Corneal Abrasion Treatment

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If you get something in your eye, then you could suffer from a corneal abrasion. These common eye injuries affect the cornea, the clear surface of the eye. While any changes to your vision can be scary, these abrasions are very treatable. 

Treating a Corneal Scratch at UVA Health

Though minor scratches usually heal within 1-2 days, it’s important to seek care for more serious corneal scratches. If severe, corneal abrasions can form a scar or corneal opacity, which could permanently impair your vision. An eye care center, like the one at UVA Health, can make sure each step of treatment goes well. 

Removing a Foreign Object

If something in your eye caused the scratch, our eye specialist or provider can remove it by flushing the eye with saline or by using a cotton swab, needle, or other tool.

Treating the Abrasion

After the foreign object is removed, your doctor will flush your eye and check for other injuries. Then, you'll look at potential treatments. Some of the things your provider might recommend include:

  • Antibiotic ointment or eye drops to prevent infection
  • Pain medications to reduce discomfort
  • In some cases, your provider may place a contact lens in your eye to relieve the discomfort and improve healing.

How Do Corneal Abrasions Happen?

Most corneal abrasions happen as a result of:

  • Dust, dirt, sand, wood slivers, or metal shavings hitting the eye
  • Vigorously rubbing the eye, especially when something is in it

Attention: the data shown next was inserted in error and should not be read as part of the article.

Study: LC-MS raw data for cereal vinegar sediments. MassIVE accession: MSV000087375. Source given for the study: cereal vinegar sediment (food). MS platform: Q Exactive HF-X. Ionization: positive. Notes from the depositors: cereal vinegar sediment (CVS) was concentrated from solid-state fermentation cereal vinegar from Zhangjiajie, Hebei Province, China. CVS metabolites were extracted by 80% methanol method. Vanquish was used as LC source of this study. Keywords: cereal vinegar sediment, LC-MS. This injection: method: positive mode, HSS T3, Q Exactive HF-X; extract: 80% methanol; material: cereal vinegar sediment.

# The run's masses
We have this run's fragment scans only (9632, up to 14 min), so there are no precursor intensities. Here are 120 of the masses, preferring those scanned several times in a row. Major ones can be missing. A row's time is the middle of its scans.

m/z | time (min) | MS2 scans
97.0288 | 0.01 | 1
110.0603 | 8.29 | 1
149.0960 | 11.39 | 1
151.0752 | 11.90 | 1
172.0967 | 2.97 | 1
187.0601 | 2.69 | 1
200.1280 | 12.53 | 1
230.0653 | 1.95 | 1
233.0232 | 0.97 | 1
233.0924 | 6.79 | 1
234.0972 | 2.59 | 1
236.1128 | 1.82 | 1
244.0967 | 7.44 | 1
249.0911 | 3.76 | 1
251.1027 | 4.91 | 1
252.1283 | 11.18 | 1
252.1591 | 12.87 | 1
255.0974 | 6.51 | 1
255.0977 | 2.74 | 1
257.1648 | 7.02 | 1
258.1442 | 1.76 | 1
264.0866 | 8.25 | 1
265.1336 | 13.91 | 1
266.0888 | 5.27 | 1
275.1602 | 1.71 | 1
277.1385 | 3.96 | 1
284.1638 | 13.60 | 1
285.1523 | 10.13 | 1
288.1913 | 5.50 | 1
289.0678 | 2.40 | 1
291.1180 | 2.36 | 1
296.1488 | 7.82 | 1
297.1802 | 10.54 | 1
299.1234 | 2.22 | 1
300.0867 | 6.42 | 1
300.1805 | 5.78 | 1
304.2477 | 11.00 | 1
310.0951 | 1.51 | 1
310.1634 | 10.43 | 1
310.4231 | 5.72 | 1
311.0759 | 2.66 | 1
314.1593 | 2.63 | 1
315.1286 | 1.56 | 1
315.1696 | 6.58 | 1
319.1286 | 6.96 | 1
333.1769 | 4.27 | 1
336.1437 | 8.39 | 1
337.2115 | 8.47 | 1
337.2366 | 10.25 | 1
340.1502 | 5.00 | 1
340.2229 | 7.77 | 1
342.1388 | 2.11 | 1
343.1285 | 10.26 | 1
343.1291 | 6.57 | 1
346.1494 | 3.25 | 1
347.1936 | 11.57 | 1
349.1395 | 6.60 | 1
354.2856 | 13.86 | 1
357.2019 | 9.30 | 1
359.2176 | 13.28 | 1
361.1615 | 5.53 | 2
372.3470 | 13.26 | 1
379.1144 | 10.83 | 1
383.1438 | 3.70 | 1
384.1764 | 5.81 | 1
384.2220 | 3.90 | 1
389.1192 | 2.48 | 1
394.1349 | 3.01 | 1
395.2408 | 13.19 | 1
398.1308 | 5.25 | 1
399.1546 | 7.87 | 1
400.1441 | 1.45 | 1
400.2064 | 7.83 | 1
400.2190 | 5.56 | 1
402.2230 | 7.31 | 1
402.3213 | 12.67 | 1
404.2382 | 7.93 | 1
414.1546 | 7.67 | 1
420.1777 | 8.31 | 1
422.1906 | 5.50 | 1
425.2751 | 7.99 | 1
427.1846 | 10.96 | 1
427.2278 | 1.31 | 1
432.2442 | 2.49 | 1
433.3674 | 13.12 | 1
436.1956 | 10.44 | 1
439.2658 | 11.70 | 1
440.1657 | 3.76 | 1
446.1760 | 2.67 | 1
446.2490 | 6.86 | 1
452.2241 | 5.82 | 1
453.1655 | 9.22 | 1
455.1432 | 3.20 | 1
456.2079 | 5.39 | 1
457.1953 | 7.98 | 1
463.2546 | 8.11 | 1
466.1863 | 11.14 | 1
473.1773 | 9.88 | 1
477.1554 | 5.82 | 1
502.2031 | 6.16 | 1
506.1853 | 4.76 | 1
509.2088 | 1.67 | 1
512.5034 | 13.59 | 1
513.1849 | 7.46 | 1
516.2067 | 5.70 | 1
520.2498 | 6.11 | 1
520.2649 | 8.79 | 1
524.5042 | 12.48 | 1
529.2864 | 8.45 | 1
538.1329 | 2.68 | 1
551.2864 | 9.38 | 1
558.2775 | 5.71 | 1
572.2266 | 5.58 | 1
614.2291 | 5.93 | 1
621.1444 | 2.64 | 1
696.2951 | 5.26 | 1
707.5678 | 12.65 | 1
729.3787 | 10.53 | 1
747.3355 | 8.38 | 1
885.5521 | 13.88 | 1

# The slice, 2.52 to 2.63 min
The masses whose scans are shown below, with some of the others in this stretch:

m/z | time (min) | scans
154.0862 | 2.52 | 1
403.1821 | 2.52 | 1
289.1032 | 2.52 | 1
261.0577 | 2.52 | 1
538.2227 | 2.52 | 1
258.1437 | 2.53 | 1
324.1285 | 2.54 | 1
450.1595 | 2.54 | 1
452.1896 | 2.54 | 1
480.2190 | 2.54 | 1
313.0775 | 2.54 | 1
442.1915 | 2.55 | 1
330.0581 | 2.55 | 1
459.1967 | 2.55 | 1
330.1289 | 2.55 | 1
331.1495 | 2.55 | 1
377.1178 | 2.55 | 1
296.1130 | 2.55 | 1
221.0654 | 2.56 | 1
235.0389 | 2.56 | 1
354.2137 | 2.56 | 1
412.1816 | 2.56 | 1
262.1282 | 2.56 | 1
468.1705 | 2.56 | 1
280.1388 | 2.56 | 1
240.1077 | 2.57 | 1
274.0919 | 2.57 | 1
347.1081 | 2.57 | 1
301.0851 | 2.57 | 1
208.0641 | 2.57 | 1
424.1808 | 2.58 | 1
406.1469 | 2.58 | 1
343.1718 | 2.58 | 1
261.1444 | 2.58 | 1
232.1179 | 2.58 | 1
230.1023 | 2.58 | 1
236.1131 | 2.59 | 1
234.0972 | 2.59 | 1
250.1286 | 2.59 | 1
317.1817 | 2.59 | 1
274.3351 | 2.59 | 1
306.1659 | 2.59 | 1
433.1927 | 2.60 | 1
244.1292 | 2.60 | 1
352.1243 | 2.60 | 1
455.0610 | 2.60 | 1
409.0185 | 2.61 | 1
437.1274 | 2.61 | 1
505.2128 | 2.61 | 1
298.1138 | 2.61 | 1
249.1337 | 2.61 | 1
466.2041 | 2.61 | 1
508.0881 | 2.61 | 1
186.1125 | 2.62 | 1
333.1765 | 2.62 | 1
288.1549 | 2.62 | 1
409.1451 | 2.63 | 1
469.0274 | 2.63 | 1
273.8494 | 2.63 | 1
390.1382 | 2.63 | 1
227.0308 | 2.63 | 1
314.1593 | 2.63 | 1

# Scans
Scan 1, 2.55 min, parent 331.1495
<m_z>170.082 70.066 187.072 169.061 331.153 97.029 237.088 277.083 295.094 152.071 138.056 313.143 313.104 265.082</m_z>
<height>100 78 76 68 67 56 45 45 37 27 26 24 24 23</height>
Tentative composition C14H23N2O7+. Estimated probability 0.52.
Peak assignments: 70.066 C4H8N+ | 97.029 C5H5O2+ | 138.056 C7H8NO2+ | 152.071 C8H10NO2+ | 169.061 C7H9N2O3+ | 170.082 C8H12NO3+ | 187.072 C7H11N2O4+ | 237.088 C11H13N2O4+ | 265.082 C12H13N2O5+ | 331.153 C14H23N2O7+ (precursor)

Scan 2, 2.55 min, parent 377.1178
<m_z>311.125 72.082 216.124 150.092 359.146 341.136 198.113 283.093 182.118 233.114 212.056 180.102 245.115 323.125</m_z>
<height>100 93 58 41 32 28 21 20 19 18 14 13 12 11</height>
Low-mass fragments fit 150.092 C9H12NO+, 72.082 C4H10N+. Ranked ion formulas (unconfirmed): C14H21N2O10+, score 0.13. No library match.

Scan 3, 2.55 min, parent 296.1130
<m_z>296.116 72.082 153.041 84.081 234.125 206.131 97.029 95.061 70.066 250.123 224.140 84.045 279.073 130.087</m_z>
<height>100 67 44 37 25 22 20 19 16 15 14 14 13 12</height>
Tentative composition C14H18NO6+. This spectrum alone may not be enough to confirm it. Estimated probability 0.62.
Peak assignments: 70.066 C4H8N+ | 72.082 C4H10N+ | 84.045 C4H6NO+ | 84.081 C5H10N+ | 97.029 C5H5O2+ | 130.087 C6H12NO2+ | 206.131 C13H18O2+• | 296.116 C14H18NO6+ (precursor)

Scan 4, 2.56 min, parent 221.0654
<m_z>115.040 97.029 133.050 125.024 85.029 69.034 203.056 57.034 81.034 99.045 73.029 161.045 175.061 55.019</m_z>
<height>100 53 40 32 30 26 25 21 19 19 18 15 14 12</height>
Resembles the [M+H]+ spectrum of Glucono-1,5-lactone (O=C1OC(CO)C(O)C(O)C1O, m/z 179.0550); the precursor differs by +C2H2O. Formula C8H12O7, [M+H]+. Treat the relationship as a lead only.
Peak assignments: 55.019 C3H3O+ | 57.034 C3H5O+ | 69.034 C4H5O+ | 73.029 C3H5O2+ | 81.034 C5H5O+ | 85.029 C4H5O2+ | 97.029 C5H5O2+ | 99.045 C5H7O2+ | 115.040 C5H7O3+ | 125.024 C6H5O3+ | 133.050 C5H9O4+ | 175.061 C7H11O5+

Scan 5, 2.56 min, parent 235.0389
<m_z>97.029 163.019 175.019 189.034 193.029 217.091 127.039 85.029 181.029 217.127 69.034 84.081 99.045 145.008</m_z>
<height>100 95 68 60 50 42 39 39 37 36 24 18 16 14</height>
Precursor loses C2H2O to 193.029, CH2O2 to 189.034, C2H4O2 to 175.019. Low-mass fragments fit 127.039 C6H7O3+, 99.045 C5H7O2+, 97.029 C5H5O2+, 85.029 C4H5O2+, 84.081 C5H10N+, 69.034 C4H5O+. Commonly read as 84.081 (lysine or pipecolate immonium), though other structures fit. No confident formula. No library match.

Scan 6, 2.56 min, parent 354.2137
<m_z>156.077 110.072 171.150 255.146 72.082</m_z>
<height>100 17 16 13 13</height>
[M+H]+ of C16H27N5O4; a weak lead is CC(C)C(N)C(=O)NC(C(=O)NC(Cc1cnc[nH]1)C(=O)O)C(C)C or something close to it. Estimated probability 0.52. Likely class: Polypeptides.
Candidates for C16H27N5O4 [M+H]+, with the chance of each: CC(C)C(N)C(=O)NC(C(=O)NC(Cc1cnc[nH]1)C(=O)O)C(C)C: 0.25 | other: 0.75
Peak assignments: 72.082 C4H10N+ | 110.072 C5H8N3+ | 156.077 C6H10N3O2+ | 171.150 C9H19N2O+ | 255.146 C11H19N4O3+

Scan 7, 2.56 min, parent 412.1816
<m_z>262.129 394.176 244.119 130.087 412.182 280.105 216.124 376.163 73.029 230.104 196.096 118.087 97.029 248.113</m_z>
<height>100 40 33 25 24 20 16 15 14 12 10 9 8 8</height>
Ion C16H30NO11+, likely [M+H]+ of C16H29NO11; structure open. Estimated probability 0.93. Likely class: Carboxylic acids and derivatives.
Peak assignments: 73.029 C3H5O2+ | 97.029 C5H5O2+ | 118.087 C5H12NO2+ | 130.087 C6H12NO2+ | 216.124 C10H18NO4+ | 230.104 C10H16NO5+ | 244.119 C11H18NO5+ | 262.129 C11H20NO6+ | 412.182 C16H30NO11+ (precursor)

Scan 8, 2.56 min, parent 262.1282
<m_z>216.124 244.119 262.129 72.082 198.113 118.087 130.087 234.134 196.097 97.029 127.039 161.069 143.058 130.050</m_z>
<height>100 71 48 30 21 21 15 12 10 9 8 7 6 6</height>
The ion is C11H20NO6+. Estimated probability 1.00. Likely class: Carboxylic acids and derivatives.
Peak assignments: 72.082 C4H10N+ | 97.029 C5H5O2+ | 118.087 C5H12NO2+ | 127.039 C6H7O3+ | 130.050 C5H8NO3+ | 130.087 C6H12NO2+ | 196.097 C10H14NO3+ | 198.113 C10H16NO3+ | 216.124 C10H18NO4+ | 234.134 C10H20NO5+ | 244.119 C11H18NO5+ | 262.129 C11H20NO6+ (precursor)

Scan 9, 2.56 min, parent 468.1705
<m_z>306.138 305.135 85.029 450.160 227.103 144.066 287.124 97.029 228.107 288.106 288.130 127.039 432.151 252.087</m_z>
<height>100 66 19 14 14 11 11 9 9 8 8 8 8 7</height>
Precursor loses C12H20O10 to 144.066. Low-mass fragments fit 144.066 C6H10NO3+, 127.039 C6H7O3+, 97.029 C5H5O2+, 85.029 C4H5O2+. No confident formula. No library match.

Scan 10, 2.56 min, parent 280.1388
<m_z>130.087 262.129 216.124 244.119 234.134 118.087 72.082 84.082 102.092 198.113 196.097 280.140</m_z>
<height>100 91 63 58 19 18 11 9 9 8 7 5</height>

• A fingernail, tree branch or other object scratching the eye
  • Wearing contact lenses, especially if the lenses are worn longer than directed or not cleaned properly
  • Not protecting the eyes during surgery — the cornea can dry out if your eyes are not fully shut during surgery
  • Certain eye disorders

Who Is At Risk of Corneal Injury?

Factors that may increase your risk of corneal abrasion include:

  • Having a dry or weak cornea
  • Wearing contact lenses
  • Working in a setting with eye hazards, such as metal working or gardening
  • Participating in sports where accidental eye injuries can occur
  • Bell's palsy

Symptoms of a Corneal Abrasion

Most of the time, you’ll feel pain at the time of injury. But ongoing symptoms may include:

  • Pain that may worsen when opening or closing the eye
  • A feeling that a foreign object is in your eye
  • Blurred vision
  • Tearing
  • Redness
  • Sensitivity to light
  • Headache

Self-Care for Corneal Abrasion

You should always make an appointment with your eye doctor right away. Especially if you suspect a corneal abrasion. But in the meantime:

  • Don’t rub your eye; rubbing could worsen the abrasion
  • Use moist compresses to help relieve the pain
  • Don't wear contacts until your provider says it's okay

Preventing Eye Injury

The best way to deal with a corneal abrasion is to avoid it entirely. While not always possible, here are some steps you can take to avoid a corneal abrasion:

  • Don’t rub your eyes
  • Wash your hands before handling contact lenses
  • Clean and change contacts as directed
  • If you feel something get in your eye, flush it out with water

One of the best safety tips is to make sure you’re wearing safety glasses or protective goggles when participating in sports, yard work, construction, or other activities that could injure your eyes. When picking out goggles, find ones that fully surround your eyes, touching your skin. This prevents the risk of something getting in. This is especially important if you’re sawing through wood, cutting metal, or doing other activities that create debris.

If your eye injury was caused by a chemical, you should go to an emergency room or urgent care right away. Otherwise, an eye specialist will be best able to care for your injury.